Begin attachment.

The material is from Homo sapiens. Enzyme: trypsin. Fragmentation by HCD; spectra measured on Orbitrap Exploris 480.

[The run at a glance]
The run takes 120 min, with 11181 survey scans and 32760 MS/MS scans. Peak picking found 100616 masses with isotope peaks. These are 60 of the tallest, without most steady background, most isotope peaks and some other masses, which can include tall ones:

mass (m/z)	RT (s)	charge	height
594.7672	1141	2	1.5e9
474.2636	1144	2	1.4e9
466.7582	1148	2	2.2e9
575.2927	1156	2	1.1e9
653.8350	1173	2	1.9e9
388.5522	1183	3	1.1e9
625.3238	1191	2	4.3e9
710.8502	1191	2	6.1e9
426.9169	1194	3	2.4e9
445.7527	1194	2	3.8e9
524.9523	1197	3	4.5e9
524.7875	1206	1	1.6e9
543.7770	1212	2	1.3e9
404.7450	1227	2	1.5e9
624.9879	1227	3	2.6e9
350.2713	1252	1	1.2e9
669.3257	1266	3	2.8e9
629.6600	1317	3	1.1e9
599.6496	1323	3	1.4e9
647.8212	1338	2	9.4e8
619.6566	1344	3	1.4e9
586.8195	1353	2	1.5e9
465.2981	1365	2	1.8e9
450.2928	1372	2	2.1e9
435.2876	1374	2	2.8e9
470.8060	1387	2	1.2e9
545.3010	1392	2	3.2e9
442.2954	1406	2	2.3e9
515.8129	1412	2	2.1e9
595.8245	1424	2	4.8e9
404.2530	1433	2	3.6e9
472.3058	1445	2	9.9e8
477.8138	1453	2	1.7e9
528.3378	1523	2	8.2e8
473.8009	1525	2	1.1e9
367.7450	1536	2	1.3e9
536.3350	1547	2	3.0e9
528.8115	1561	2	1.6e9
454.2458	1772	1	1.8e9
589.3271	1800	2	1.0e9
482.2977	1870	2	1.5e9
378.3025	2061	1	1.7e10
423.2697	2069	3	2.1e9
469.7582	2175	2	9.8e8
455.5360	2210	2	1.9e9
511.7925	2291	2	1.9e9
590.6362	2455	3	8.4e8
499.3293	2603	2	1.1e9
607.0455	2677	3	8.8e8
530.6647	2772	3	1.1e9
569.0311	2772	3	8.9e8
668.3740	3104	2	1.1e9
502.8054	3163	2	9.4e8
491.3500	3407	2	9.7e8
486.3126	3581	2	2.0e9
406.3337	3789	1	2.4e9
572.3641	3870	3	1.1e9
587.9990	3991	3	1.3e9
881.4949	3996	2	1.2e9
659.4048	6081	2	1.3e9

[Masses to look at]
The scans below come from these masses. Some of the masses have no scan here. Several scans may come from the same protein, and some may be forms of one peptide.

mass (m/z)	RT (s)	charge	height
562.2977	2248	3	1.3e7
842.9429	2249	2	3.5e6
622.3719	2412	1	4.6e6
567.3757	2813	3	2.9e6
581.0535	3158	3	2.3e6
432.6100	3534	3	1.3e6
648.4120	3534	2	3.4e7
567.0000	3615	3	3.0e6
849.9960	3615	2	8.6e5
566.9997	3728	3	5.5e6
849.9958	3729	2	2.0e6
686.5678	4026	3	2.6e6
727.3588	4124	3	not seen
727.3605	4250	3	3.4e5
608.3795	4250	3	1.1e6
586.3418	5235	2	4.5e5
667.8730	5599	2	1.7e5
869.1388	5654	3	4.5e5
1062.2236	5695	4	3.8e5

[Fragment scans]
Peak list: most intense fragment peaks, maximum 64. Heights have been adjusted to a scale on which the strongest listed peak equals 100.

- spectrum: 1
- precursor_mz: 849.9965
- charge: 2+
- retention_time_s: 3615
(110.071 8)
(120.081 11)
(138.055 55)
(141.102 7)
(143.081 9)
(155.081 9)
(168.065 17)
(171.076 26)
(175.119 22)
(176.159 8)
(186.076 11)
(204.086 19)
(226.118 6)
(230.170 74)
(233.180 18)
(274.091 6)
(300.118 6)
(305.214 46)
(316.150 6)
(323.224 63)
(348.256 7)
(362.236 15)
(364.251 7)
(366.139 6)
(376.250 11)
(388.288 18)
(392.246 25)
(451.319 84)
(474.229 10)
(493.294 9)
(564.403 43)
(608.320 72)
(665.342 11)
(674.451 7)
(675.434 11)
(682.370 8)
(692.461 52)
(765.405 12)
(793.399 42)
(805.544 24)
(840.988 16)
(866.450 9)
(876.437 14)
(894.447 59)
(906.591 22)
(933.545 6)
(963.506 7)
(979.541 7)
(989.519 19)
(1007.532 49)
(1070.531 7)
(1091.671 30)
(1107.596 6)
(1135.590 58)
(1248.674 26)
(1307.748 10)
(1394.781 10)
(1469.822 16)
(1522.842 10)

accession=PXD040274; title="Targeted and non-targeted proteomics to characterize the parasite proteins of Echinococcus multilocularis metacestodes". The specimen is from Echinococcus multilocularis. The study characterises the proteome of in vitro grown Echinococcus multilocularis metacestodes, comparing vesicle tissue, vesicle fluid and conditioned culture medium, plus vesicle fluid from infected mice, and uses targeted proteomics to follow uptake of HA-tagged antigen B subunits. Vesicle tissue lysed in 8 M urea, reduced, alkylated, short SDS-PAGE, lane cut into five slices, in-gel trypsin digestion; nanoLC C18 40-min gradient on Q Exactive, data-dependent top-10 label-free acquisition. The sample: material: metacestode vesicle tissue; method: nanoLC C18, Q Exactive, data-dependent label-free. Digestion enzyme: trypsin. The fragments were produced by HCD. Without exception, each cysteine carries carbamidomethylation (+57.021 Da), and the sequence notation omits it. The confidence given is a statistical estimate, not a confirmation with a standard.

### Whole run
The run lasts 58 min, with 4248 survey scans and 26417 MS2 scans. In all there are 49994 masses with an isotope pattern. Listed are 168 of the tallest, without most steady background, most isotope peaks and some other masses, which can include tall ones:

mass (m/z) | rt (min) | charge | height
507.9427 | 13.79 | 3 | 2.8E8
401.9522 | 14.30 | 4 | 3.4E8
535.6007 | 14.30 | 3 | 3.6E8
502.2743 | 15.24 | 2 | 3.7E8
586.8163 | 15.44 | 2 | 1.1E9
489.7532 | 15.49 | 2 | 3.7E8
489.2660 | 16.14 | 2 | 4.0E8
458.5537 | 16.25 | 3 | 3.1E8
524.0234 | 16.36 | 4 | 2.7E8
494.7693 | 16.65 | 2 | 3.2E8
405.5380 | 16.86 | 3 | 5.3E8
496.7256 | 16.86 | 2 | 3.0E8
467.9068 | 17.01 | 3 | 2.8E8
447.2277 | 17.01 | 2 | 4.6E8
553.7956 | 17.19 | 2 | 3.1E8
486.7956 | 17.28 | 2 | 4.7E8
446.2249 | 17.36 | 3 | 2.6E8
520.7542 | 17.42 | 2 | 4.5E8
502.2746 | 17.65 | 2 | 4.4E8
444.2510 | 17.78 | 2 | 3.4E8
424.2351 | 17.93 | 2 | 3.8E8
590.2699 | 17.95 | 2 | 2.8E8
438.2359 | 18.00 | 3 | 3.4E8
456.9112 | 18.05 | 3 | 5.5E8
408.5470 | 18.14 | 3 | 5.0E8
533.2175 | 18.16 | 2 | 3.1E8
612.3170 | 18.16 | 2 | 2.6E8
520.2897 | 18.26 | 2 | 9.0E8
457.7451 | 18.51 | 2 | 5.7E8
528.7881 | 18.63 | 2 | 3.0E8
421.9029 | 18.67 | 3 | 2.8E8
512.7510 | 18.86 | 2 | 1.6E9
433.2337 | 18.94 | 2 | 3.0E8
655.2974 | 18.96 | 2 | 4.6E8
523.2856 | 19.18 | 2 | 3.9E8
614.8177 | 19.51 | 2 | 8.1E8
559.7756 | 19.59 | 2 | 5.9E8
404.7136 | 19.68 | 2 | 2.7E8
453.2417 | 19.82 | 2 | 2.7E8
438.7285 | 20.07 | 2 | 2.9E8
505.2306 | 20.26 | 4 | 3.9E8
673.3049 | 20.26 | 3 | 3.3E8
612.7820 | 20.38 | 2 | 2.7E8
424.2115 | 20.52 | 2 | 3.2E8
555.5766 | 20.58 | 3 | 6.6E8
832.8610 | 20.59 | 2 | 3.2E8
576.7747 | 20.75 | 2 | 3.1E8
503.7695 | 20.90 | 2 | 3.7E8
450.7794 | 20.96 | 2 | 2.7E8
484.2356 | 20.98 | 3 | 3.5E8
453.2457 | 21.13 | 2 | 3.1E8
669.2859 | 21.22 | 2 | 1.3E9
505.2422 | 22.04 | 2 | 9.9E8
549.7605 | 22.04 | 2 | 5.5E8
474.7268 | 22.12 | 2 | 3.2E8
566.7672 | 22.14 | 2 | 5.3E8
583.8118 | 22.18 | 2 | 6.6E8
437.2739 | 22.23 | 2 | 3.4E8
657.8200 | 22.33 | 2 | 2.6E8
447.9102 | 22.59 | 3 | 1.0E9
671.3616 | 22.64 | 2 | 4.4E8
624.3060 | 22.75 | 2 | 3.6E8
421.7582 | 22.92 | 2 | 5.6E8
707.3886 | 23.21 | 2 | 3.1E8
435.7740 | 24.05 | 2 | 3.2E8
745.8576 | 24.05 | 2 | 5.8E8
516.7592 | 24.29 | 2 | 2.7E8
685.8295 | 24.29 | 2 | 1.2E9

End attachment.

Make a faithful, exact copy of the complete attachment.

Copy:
The material is from Homo sapiens. Enzyme: trypsin. Fragmentation by HCD; spectra measured on Orbitrap Exploris 480.

[The run at a glance]
The run takes 120 min, with 11181 survey scans and 32760 MS/MS scans. Peak picking found 100616 masses with isotope peaks. These are 60 of the tallest, without most steady background, most isotope peaks and some other masses, which can include tall ones:

mass (m/z)	RT (s)	charge	height
594.7672	1141	2	1.5e9
474.2636	1144	2	1.4e9
466.7582	1148	2	2.2e9
575.2927	1156	2	1.1e9
653.8350	1173	2	1.9e9
388.5522	1183	3	1.1e9
625.3238	1191	2	4.3e9
710.8502	1191	2	6.1e9
426.9169	1194	3	2.4e9
445.7527	1194	2	3.8e9
524.9523	1197	3	4.5e9
524.7875	1206	1	1.6e9
543.7770	1212	2	1.3e9
404.7450	1227	2	1.5e9
624.9879	1227	3	2.6e9
350.2713	1252	1	1.2e9
669.3257	1266	3	2.8e9
629.6600	1317	3	1.1e9
599.6496	1323	3	1.4e9
647.8212	1338	2	9.4e8
619.6566	1344	3	1.4e9
586.8195	1353	2	1.5e9
465.2981	1365	2	1.8e9
450.2928	1372	2	2.1e9
435.2876	1374	2	2.8e9
470.8060	1387	2	1.2e9
545.3010	1392	2	3.2e9
442.2954	1406	2	2.3e9
515.8129	1412	2	2.1e9
595.8245	1424	2	4.8e9
404.2530	1433	2	3.6e9
472.3058	1445	2	9.9e8
477.8138	1453	2	1.7e9
528.3378	1523	2	8.2e8
473.8009	1525	2	1.1e9
367.7450	1536	2	1.3e9
536.3350	1547	2	3.0e9
528.8115	1561	2	1.6e9
454.2458	1772	1	1.8e9
589.3271	1800	2	1.0e9
482.2977	1870	2	1.5e9
378.3025	2061	1	1.7e10
423.2697	2069	3	2.1e9
469.7582	2175	2	9.8e8
455.5360	2210	2	1.9e9
511.7925	2291	2	1.9e9
590.6362	2455	3	8.4e8
499.3293	2603	2	1.1e9
607.0455	2677	3	8.8e8
530.6647	2772	3	1.1e9
569.0311	2772	3	8.9e8
668.3740	3104	2	1.1e9
502.8054	3163	2	9.4e8
491.3500	3407	2	9.7e8
486.3126	3581	2	2.0e9
406.3337	3789	1	2.4e9
572.3641	3870	3	1.1e9
587.9990	3991	3	1.3e9
881.4949	3996	2	1.2e9
659.4048	6081	2	1.3e9

[Masses to look at]
The scans below come from these masses. Some of the masses have no scan here. Several scans may come from the same protein, and some may be forms of one peptide.

mass (m/z)	RT (s)	charge	height
562.2977	2248	3	1.3e7
842.9429	2249	2	3.5e6
622.3719	2412	1	4.6e6
567.3757	2813	3	2.9e6
581.0535	3158	3	2.3e6
432.6100	3534	3	1.3e6
648.4120	3534	2	3.4e7
567.0000	3615	3	3.0e6
849.9960	3615	2	8.6e5
566.9997	3728	3	5.5e6
849.9958	3729	2	2.0e6
686.5678	4026	3	2.6e6
727.3588	4124	3	not seen
727.3605	4250	3	3.4e5
608.3795	4250	3	1.1e6
586.3418	5235	2	4.5e5
667.8730	5599	2	1.7e5
869.1388	5654	3	4.5e5
1062.2236	5695	4	3.8e5

[Fragment scans]
Peak list: most intense fragment peaks, maximum 64. Heights have been adjusted to a scale on which the strongest listed peak equals 100.

- spectrum: 1
- precursor_mz: 849.9965
- charge: 2+
- retention_time_s: 3615
(110.071 8)
(120.081 11)
(138.055 55)
(141.102 7)
(143.081 9)
(155.081 9)
(168.065 17)
(171.076 26)
(175.119 22)
(176.159 8)
(186.076 11)
(204.086 19)
(226.118 6)
(230.170 74)
(233.180 18)
(274.091 6)
(300.118 6)
(305.214 46)
(316.150 6)
(323.224 63)
(348.256 7)
(362.236 15)
(364.251 7)
(366.139 6)
(376.250 11)
(388.288 18)
(392.246 25)
(451.319 84)
(474.229 10)
(493.294 9)
(564.403 43)
(608.320 72)
(665.342 11)
(674.451 7)
(675.434 11)
(682.370 8)
(692.461 52)
(765.405 12)
(793.399 42)
(805.544 24)
(840.988 16)
(866.450 9)
(876.437 14)
(894.447 59)
(906.591 22)
(933.545 6)
(963.506 7)
(979.541 7)
(989.519 19)
(1007.532 49)
(1070.531 7)
(1091.671 30)
(1107.596 6)
(1135.590 58)
(1248.674 26)
(1307.748 10)
(1394.781 10)
(1469.822 16)
(1522.842 10)

accession=PXD040274; title="Targeted and non-targeted proteomics to characterize the parasite proteins of Echinococcus multilocularis metacestodes". The specimen is from Echinococcus multilocularis. The study characterises the proteome of in vitro grown Echinococcus multilocularis metacestodes, comparing vesicle tissue, vesicle fluid and conditioned culture medium, plus vesicle fluid from infected mice, and uses targeted proteomics to follow uptake of HA-tagged antigen B subunits. Vesicle tissue lysed in 8 M urea, reduced, alkylated, short SDS-PAGE, lane cut into five slices, in-gel trypsin digestion; nanoLC C18 40-min gradient on Q Exactive, data-dependent top-10 label-free acquisition. The sample: material: metacestode vesicle tissue; method: nanoLC C18, Q Exactive, data-dependent label-free. Digestion enzyme: trypsin. The fragments were produced by HCD. Without exception, each cysteine carries carbamidomethylation (+57.021 Da), and the sequence notation omits it. The confidence given is a statistical estimate, not a confirmation with a standard.

### Whole run
The run lasts 58 min, with 4248 survey scans and 26417 MS2 scans. In all there are 49994 masses with an isotope pattern. Listed are 168 of the tallest, without most steady background, most isotope peaks and some other masses, which can include tall ones:

mass (m/z) | rt (min) | charge | height
507.9427 | 13.79 | 3 | 2.8E8
401.9522 | 14.30 | 4 | 3.4E8
535.6007 | 14.30 | 3 | 3.6E8
502.2743 | 15.24 | 2 | 3.7E8
586.8163 | 15.44 | 2 | 1.1E9
489.7532 | 15.49 | 2 | 3.7E8
489.2660 | 16.14 | 2 | 4.0E8
458.5537 | 16.25 | 3 | 3.1E8
524.0234 | 16.36 | 4 | 2.7E8
494.7693 | 16.65 | 2 | 3.2E8
405.5380 | 16.86 | 3 | 5.3E8
496.7256 | 16.86 | 2 | 3.0E8
467.9068 | 17.01 | 3 | 2.8E8
447.2277 | 17.01 | 2 | 4.6E8
553.7956 | 17.19 | 2 | 3.1E8
486.7956 | 17.28 | 2 | 4.7E8
446.2249 | 17.36 | 3 | 2.6E8
520.7542 | 17.42 | 2 | 4.5E8
502.2746 | 17.65 | 2 | 4.4E8
444.2510 | 17.78 | 2 | 3.4E8
424.2351 | 17.93 | 2 | 3.8E8
590.2699 | 17.95 | 2 | 2.8E8
438.2359 | 18.00 | 3 | 3.4E8
456.9112 | 18.05 | 3 | 5.5E8
408.5470 | 18.14 | 3 | 5.0E8
533.2175 | 18.16 | 2 | 3.1E8
612.3170 | 18.16 | 2 | 2.6E8
520.2897 | 18.26 | 2 | 9.0E8
457.7451 | 18.51 | 2 | 5.7E8
528.7881 | 18.63 | 2 | 3.0E8
421.9029 | 18.67 | 3 | 2.8E8
512.7510 | 18.86 | 2 | 1.6E9
433.2337 | 18.94 | 2 | 3.0E8
655.2974 | 18.96 | 2 | 4.6E8
523.2856 | 19.18 | 2 | 3.9E8
614.8177 | 19.51 | 2 | 8.1E8
559.7756 | 19.59 | 2 | 5.9E8
404.7136 | 19.68 | 2 | 2.7E8
453.2417 | 19.82 | 2 | 2.7E8
438.7285 | 20.07 | 2 | 2.9E8
505.2306 | 20.26 | 4 | 3.9E8
673.3049 | 20.26 | 3 | 3.3E8
612.7820 | 20.38 | 2 | 2.7E8
424.2115 | 20.52 | 2 | 3.2E8
555.5766 | 20.58 | 3 | 6.6E8
832.8610 | 20.59 | 2 | 3.2E8
576.7747 | 20.75 | 2 | 3.1E8
503.7695 | 20.90 | 2 | 3.7E8
450.7794 | 20.96 | 2 | 2.7E8
484.2356 | 20.98 | 3 | 3.5E8
453.2457 | 21.13 | 2 | 3.1E8
669.2859 | 21.22 | 2 | 1.3E9
505.2422 | 22.04 | 2 | 9.9E8
549.7605 | 22.04 | 2 | 5.5E8
474.7268 | 22.12 | 2 | 3.2E8
566.7672 | 22.14 | 2 | 5.3E8
583.8118 | 22.18 | 2 | 6.6E8
437.2739 | 22.23 | 2 | 3.4E8
657.8200 | 22.33 | 2 | 2.6E8
447.9102 | 22.59 | 3 | 1.0E9
671.3616 | 22.64 | 2 | 4.4E8
624.3060 | 22.75 | 2 | 3.6E8
421.7582 | 22.92 | 2 | 5.6E8
707.3886 | 23.21 | 2 | 3.1E8
435.7740 | 24.05 | 2 | 3.2E8
745.8576 | 24.05 | 2 | 5.8E8
516.7592 | 24.29 | 2 | 2.7E8
685.8295 | 24.29 | 2 | 1.2E9